My family has enough toilet paper (for the time being, anyway). Our fridge, freezer and pantry are all full. But the one thing I failed to buy enough of is disinfecting wipes. With four children ages 8 and under in our home, stuff gets grimy, grubby and absolutely germy. And those wipes are nowhere to be found.
The Centers for Disease Control and Prevention (CDC) provides recommendations for cleaning and disinfecting households in which inhabitants are suspected or confirmed to have the COVID-19 virus. These recommendations state that diluted household bleach solutions, alcohol solutions with at least 70% alcohol, and most common household disinfectants should be effective.
While typically I’d rather buy than DIY, supplies are low. So I figured trying my hand at some homemade wipes couldn’t hurt. Especially since I had every single ingredient required in this recipe by My Heavenly Recipes. The one thing I swapped out was the optional item. Instead of tea tree oil, I opted to use the pure lemon oil I already had. I even had an empty wipe container.
After gathering my supplies, I checked the instructions. The first step was to cut the paper towel roll in half with a serrated knife. I used some store-brand (Aldi, to be precise) select-a-size paper towel and the serrated knife in my kitchen block. Since the roll was only a bit taller than the container, I debated cutting it closer to size but wondered what I would do with a super-short partial roll of paper towels. I figured if I went with the directions, I could eventually make a second roll if things went well.
The slicing was not pretty. My knife is nothing fancy, and I had a squished roll with paper particles everywhere. But I persevered.
I wondered how I would get the roll into the container as the paper towels were a good deal wider. However, with minimal squeezing, they went in. Then I reread the directions, which say to flip over the roll and stick them into the jar. Of course, I had shoved them in shaggy-side up, which would probably make a difference when pulling them out, so I dug them back out and put them in the right way.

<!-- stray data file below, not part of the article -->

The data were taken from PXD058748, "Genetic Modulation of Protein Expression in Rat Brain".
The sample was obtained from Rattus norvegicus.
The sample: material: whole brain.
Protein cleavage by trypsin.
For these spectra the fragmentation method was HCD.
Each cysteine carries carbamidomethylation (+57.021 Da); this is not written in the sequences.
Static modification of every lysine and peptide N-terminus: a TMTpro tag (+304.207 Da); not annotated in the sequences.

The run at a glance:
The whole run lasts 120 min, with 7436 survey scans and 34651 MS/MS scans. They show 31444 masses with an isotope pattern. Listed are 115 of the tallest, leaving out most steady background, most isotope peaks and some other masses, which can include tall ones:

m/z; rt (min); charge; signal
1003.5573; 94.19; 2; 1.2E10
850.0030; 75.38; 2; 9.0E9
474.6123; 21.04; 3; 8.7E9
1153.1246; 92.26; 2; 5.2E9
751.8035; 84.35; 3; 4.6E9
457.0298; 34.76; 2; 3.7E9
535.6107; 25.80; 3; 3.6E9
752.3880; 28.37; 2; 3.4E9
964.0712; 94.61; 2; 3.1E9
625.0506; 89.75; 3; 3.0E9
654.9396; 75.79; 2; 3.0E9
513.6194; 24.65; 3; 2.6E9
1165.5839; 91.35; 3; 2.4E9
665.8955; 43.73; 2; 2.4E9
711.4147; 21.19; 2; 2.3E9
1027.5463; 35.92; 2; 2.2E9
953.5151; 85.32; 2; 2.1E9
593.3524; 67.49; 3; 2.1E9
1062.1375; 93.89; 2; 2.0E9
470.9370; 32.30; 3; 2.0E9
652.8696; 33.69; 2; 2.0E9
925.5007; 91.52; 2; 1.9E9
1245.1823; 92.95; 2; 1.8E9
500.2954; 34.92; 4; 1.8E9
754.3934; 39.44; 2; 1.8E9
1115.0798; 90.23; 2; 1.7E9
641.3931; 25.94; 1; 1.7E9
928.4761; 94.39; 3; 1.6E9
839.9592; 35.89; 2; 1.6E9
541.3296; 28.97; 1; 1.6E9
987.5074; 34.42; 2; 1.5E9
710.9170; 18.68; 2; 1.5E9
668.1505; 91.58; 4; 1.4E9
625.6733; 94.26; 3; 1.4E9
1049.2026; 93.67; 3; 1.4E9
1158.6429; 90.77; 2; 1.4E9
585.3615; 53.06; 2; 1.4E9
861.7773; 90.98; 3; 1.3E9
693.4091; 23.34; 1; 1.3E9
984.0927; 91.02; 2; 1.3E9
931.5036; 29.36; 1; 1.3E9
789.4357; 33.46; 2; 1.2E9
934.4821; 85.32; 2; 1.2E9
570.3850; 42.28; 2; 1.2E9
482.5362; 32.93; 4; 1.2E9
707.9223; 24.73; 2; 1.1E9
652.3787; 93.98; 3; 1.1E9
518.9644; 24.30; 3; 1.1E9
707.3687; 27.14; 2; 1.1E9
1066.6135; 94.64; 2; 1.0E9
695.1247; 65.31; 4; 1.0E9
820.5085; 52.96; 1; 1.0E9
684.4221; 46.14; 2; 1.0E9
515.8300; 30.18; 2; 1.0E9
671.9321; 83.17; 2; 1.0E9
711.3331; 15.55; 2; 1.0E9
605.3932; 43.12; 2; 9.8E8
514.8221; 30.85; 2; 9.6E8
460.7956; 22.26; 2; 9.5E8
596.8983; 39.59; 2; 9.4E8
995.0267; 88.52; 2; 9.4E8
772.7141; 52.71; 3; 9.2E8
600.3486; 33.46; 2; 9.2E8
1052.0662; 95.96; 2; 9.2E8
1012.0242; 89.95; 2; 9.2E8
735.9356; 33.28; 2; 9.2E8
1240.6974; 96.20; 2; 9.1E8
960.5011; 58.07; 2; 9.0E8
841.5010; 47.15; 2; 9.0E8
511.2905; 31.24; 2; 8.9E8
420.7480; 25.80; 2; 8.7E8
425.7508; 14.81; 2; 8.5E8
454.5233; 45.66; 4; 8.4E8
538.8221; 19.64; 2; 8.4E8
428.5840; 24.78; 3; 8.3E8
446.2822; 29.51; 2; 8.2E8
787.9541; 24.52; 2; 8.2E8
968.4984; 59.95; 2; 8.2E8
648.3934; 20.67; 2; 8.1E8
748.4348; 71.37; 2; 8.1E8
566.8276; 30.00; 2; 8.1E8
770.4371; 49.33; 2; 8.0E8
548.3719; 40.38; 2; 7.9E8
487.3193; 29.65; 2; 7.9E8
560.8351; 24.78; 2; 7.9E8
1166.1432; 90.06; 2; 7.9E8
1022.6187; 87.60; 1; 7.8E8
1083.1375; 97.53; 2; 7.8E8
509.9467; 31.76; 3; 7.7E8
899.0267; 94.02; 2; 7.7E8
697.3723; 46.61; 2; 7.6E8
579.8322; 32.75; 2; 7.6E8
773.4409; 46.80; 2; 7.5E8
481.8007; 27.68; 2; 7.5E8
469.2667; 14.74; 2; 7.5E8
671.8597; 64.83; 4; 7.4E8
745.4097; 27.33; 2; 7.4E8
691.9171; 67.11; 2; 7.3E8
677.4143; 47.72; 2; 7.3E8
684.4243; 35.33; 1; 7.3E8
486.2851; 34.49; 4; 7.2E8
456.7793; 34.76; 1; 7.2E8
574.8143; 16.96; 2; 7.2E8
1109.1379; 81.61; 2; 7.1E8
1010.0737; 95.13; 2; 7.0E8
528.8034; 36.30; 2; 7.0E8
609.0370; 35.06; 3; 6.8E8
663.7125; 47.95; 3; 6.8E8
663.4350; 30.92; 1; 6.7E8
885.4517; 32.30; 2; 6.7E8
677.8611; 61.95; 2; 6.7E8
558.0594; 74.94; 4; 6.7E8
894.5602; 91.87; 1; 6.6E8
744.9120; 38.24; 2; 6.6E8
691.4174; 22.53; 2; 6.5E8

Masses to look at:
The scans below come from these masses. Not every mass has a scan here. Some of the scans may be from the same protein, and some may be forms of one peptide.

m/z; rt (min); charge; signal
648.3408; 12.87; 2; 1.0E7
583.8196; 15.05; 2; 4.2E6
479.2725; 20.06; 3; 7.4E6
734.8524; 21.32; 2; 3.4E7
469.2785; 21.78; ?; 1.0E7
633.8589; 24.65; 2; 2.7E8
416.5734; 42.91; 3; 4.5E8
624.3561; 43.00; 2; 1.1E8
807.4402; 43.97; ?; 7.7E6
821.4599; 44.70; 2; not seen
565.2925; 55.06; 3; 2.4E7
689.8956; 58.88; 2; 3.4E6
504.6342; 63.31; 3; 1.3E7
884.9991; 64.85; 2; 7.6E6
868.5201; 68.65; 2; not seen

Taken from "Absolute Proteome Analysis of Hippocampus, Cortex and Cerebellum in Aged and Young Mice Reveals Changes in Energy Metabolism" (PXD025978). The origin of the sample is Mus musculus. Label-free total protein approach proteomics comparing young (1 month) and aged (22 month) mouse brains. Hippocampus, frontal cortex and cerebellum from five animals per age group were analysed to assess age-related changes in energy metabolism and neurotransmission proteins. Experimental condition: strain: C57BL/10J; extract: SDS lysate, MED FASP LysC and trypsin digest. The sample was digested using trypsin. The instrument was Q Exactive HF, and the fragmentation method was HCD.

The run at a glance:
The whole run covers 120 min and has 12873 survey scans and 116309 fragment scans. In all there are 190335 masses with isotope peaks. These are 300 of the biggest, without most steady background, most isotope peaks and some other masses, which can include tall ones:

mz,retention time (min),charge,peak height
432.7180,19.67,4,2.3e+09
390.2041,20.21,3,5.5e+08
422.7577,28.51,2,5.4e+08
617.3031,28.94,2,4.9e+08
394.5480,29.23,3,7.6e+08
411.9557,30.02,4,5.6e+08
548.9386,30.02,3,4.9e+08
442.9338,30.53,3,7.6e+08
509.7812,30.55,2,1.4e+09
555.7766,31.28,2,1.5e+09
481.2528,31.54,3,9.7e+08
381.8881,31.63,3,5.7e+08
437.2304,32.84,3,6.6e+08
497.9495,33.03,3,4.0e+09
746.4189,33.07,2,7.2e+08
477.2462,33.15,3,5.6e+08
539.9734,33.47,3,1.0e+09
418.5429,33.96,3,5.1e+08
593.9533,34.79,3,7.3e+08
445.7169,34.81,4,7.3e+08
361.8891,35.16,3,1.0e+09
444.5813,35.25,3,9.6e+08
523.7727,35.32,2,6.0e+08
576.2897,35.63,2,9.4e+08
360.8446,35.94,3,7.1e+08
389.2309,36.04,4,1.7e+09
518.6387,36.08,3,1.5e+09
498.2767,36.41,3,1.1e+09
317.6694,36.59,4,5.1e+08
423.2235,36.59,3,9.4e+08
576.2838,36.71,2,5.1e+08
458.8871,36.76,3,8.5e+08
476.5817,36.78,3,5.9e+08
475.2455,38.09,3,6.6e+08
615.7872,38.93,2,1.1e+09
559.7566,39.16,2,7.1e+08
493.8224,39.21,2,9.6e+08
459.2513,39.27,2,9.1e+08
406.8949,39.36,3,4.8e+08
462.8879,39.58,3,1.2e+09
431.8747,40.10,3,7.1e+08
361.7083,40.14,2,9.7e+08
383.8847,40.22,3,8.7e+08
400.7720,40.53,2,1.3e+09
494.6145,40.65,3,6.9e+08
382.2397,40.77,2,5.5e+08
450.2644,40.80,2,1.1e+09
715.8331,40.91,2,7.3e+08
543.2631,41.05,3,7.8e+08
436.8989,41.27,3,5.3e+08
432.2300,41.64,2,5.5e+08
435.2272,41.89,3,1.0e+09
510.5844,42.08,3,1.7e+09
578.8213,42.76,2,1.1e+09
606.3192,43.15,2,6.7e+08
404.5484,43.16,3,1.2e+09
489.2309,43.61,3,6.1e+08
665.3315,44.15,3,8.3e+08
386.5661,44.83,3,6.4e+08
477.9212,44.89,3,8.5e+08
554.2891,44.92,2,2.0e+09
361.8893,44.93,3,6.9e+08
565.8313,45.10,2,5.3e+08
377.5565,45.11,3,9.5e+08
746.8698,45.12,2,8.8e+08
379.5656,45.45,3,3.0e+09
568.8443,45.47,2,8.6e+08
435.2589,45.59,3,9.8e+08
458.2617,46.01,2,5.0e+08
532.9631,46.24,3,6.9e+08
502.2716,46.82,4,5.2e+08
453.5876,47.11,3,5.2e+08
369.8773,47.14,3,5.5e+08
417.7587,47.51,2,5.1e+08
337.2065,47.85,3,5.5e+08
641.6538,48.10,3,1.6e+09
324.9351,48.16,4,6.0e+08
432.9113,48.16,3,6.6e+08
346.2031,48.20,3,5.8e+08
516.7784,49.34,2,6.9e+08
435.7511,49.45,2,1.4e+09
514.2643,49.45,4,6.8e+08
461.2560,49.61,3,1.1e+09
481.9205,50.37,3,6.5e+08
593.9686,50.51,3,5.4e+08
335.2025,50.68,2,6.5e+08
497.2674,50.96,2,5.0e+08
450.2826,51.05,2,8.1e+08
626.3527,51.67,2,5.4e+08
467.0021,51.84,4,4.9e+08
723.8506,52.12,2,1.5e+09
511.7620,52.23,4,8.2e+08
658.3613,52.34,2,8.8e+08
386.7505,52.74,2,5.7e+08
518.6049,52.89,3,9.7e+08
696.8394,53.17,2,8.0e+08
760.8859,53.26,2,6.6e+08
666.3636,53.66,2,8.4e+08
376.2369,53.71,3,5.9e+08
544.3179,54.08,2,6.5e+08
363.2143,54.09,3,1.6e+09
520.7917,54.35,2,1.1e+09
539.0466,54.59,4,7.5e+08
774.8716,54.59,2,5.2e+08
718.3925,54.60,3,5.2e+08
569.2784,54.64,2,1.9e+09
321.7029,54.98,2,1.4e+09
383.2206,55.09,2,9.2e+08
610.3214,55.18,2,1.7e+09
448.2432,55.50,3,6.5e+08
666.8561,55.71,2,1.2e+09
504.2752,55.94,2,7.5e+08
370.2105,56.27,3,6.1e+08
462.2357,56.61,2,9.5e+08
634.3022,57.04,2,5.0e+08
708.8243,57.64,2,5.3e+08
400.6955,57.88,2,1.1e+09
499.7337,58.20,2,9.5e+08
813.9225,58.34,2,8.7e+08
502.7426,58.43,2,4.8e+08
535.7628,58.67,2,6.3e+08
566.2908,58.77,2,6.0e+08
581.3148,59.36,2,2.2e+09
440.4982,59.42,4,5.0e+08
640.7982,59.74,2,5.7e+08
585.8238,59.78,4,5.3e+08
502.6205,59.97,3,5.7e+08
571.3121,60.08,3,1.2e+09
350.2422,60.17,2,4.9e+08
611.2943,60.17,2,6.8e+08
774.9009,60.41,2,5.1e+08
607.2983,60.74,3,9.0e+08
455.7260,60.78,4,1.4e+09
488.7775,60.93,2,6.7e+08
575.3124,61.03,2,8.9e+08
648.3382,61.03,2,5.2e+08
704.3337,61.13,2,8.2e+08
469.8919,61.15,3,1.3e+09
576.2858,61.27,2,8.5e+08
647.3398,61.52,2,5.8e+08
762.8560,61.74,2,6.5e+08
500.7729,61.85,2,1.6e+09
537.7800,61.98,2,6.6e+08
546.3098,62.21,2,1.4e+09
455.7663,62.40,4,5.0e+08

Next, I put the alcohol, Dawn and several drops of lemon oil into the water. The alcohol smelled quite strong and I was glad for the addition of the lemon scent. I worried that the soap might make suds but it all blended nicely.
I poured the solution over the roll and waited for it to turn into a soggy, pulpy mess. I was happily surprised. The cardboard roll in the center of the paper towels slid right out as well, adding to the pleasantness.
Pulling a wipe from the middle turned out to be a little trickier. Instead of starting at the end of the roll, I grabbed up a good chunk of towels because I couldn’t find the exact center. They were quite wet, but they held together with no problem. Even when I wiped a counter with them, they didn’t rip, disintegrate or fall apart.
The somewhat-sloppiness of the wipes might seem like overkill. I suppose it could change based on the thickness of the paper towels. But the CDC does recommend leaving surfaces wet for 3 to 5 minutes to effectively disinfect the area, so the amount of wetness might actually be ideal.
I thought perhaps the paper towels might break down over time but, even after a few days, they are just as sturdy and easy to use.
Now, I’m not going to lie. Once life returns to whatever normal might be and we can buy whatever we want at the grocery store or on Amazon, I’ll go back to buying my favorite Lysol wipes. Until then, however, this DIY option gets a (thoroughly washed with soap and water) thumbs up from me.